Modules are the critical component in B2B solutions. Critical because the cost of replacing a faulty module is prohibitively expensive in many if not most solutions. The quality bar has therefore to be set as high as possible in order to enable long lifetimes and meet the standards set by demanding market sectors. Smart meter solutions, for example, will typically stay in place for 5, 10, 15 or more years and the automotive industry evaluates new technologies for years before adopting them.
Less obvious is the need to future proof solutions against changes in cellular networks. Right now 2G and 2.5G are the air interfaces of choice for many applications, video surveillance being one obvious exception. The average B2B solution does not need high-speed transmission. Applications only send small amounts of data at regular intervals, so the speed is irrelevant. So why do so many modules employ an additional 3G air interface and why are products having HSPA (High Speed Packet Access) interfaces coming to the marketplace?
There are two key reasons. The first is the possibility that some mobile operators in some markets will encourage / enforce a switch from 2G to 3G for M2M traffic in order to release spectrum.
For example, AT&T is already advising its M2M customers to begin considering 3G modules for their applications. This is in stark contrast to T-Mobile’s stated intent to stay with 2G, so a crunch looks likely if the former’s acquisition of the latter goes through.
It’s not clear if and when this development will happen, and if it does in what geographic markets, but if an additional 3G interface is in place then a shipping solution is already future proofed. The second reason is the fact that a module having multiple interfaces can be used for a wide range of different applications. This speeds up the design process and reduces the need to stock lots of different products.
HSPA/HSPA+ is currently used in dongles and the technology is also being embedded in some notebook PCs. Data rates are significantly higher than those of 3G and apart from professional video surveillance the relevance of this air interface will mainly come from the B2C sector. However, the same rationale for including this interface at this early stage is the same, i.e. a module having 2.5G, 3G and 3.5G interfaces is future proofed and it can accommodate future applications.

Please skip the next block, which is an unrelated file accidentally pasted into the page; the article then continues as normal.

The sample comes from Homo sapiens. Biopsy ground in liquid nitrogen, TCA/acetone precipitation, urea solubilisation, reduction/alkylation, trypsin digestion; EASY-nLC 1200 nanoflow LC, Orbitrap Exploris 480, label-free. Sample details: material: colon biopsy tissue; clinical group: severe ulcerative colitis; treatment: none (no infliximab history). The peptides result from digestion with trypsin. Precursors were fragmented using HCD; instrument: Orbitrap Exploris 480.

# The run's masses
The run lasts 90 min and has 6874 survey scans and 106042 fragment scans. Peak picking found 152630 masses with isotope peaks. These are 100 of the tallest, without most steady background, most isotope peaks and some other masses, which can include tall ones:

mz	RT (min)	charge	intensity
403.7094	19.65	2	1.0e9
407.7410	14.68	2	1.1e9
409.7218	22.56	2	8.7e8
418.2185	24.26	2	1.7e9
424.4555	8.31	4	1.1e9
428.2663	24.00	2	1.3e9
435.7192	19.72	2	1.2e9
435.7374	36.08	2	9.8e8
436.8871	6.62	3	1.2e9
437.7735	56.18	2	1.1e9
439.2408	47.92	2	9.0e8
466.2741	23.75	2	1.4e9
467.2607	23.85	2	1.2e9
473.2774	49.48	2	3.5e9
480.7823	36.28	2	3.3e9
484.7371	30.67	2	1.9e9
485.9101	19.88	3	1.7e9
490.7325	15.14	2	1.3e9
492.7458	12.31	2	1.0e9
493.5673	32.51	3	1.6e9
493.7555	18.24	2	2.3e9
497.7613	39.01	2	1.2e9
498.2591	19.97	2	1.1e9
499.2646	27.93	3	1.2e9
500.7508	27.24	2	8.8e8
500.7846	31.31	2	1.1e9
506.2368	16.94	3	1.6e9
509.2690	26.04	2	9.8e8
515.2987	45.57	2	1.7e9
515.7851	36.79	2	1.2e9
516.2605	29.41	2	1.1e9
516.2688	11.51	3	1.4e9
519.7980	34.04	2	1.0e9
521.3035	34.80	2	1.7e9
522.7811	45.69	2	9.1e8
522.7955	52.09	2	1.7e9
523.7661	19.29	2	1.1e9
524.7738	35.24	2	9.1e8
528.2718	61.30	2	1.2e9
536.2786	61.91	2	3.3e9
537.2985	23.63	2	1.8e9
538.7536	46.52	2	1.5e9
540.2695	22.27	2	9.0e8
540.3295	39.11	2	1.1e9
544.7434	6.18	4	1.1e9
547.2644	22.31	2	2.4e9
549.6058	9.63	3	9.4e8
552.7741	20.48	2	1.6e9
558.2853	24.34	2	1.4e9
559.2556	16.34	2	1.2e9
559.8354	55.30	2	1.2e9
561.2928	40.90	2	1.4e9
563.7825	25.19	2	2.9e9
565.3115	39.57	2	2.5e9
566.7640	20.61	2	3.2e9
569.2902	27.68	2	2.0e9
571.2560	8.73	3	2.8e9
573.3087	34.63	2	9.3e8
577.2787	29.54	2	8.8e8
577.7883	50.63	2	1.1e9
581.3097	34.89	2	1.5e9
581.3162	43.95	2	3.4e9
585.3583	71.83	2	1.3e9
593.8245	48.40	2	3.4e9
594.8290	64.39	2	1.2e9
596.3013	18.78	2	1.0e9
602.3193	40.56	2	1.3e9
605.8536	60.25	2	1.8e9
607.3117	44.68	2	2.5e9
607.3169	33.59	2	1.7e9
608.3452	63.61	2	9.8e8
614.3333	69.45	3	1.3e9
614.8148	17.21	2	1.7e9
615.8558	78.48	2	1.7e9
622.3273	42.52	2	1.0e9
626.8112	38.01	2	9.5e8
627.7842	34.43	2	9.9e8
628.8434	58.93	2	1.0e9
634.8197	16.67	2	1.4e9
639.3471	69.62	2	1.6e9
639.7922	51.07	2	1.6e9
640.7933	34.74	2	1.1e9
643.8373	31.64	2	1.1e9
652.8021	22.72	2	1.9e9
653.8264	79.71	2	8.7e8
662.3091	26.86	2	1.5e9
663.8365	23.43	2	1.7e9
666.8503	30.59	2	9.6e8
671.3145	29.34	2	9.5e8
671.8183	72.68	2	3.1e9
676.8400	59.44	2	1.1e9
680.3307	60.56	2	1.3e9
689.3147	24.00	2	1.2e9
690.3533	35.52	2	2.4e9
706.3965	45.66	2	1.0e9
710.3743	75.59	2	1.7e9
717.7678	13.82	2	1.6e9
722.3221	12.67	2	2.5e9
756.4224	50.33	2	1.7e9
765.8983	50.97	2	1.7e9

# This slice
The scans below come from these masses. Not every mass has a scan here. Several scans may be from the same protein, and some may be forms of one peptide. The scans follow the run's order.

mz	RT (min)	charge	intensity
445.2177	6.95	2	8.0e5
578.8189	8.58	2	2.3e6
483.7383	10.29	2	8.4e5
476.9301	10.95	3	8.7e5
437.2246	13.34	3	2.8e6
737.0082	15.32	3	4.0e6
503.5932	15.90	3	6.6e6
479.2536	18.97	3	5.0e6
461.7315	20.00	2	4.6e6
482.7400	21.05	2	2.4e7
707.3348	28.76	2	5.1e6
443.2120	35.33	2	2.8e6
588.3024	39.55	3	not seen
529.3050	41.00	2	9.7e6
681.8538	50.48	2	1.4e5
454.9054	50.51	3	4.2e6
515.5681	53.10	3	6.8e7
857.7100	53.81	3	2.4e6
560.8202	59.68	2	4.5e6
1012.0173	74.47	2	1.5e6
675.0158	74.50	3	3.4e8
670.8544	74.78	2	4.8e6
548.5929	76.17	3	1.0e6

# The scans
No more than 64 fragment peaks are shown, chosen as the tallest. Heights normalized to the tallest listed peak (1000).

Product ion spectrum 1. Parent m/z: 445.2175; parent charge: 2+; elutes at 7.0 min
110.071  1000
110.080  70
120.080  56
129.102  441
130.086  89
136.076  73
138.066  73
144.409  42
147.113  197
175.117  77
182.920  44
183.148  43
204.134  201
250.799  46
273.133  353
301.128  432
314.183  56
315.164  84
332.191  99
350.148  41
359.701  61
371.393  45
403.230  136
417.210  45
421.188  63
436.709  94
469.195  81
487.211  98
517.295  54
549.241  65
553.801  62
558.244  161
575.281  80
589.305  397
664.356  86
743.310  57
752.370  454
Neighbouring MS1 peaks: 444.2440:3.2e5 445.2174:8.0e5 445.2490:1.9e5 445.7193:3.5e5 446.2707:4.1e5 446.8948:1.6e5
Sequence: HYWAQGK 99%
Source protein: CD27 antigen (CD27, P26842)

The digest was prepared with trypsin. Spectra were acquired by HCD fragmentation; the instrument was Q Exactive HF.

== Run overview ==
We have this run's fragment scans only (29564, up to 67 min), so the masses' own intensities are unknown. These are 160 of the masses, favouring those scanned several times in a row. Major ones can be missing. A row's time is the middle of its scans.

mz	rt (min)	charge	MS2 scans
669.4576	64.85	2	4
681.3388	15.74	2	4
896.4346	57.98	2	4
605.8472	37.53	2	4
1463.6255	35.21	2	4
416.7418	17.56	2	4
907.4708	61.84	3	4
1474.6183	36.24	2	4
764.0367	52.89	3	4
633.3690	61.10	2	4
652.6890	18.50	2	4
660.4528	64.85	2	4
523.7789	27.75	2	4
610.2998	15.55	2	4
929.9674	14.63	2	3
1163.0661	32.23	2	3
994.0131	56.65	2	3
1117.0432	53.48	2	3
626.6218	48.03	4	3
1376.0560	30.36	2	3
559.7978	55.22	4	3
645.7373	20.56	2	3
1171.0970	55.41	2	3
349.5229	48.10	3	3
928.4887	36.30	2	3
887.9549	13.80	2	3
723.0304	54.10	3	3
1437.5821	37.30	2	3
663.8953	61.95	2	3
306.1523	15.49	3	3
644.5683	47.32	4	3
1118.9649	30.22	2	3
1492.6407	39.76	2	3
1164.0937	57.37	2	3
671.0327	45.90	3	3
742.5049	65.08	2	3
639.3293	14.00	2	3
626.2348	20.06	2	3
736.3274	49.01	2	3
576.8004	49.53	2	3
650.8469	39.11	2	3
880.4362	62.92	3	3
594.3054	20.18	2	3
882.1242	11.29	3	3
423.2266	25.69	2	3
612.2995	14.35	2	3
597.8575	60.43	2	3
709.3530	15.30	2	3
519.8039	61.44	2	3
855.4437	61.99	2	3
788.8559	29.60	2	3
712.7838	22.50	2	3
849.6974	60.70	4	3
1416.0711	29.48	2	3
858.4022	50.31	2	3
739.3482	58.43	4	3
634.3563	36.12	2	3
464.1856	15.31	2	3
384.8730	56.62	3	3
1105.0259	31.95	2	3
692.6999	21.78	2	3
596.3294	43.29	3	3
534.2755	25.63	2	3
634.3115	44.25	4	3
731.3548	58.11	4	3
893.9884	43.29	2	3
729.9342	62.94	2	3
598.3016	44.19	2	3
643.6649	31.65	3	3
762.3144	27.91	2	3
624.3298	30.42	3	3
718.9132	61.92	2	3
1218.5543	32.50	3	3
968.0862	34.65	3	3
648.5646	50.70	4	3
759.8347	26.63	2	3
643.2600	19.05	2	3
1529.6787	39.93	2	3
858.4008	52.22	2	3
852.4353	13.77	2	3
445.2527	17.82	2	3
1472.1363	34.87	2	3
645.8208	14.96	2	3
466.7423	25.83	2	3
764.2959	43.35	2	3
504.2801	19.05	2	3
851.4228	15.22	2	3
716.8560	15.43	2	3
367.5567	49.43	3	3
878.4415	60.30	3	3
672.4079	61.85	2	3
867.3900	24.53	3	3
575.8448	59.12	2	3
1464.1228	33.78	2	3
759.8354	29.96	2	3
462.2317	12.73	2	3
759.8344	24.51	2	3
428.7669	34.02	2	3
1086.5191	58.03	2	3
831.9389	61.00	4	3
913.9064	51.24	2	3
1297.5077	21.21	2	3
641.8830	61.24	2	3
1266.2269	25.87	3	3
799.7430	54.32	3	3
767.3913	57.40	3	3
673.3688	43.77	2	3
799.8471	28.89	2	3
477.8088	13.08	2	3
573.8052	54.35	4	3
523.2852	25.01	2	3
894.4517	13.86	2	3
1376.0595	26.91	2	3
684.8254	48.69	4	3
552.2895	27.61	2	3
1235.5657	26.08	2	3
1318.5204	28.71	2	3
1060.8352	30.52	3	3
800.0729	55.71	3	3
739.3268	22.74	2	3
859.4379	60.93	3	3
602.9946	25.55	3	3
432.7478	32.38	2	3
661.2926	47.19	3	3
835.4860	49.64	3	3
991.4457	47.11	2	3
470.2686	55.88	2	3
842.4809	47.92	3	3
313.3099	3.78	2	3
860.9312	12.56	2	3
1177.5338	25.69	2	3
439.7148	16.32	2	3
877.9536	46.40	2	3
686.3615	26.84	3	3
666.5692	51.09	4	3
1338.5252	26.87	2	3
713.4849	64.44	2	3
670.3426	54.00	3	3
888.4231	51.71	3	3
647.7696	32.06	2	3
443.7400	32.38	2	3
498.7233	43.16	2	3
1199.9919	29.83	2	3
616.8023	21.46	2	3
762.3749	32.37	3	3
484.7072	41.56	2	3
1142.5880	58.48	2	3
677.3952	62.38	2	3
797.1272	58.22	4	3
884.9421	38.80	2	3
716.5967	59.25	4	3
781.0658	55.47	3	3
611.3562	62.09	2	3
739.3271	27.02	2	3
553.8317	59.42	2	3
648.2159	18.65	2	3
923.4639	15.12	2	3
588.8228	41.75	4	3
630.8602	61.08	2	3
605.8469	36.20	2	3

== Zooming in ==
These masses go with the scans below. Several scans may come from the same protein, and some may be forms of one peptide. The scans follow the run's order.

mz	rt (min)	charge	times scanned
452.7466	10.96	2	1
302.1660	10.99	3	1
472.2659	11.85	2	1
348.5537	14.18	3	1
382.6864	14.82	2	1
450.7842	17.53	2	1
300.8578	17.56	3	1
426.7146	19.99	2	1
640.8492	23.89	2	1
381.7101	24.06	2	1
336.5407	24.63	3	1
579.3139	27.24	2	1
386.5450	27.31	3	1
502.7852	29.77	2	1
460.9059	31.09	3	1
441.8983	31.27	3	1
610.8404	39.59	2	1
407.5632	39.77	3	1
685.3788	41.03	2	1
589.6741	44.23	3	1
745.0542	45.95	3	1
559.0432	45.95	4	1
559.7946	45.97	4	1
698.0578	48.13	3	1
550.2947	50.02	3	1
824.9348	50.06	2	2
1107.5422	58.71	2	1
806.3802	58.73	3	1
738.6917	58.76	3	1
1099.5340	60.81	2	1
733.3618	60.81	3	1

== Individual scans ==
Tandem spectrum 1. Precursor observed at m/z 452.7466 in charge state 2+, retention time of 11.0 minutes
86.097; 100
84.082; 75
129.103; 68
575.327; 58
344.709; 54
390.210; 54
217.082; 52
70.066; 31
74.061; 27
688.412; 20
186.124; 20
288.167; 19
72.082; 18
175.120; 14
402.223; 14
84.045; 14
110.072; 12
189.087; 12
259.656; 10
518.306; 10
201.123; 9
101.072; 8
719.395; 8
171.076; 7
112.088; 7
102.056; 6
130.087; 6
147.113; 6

The automotive sector has been implementing various innovative M2M applications, e.g. telematic solutions that monitor performance and driver behavior and pay-as-you-drive solutions that provide cost-effective insurance. High-data rates are not required for these applications, but broadband wireless modules are being installed in vehicles at the high-end of the market in order to enable infotainment services. Therefore it makes sense for solution providers to employ modules having multiple air interfaces now in order to anticipate the development of new services that do require high data rates. Thus, these modules function as multi-service gateways.
Applications also need to be future-proofed against the introduction of new modules that employ the latest chipset generation. In a nutshell, customers want to reap all the benefits that accrue from the latest technology without having to redesign their solutions. This means that the module vendor must maintain the original product specification while at the same time enabling those technology benefits. Therefore, from the customers’ perspective the only thing that changes is the enhanced performance. They can use the same module with the same software over many years even though the chipsets inside the module might change.
Raising the ubiquitous coverage bar
There is another air interface issue, namely the frequencies that are employed: they are different in different geographic markets. Therefore Telit has introduced the HE910, a five-band HSPA+ module that combines high transfer rates with ubiquitous coverage, the latter coming via support for quad band 2.5G and EDGE (aka 2.75G). It can therefore be used in any 3G network worldwide without the need for regional variants.
The universal application warrants business scalability and is a strong asset for vendors who want to market their solutions worldwide. These features eliminate the need for individual country versions and different part numbers for different frequency allocations. In addition, it is a significant benefit for end users whose portable devices require worldwide coverage.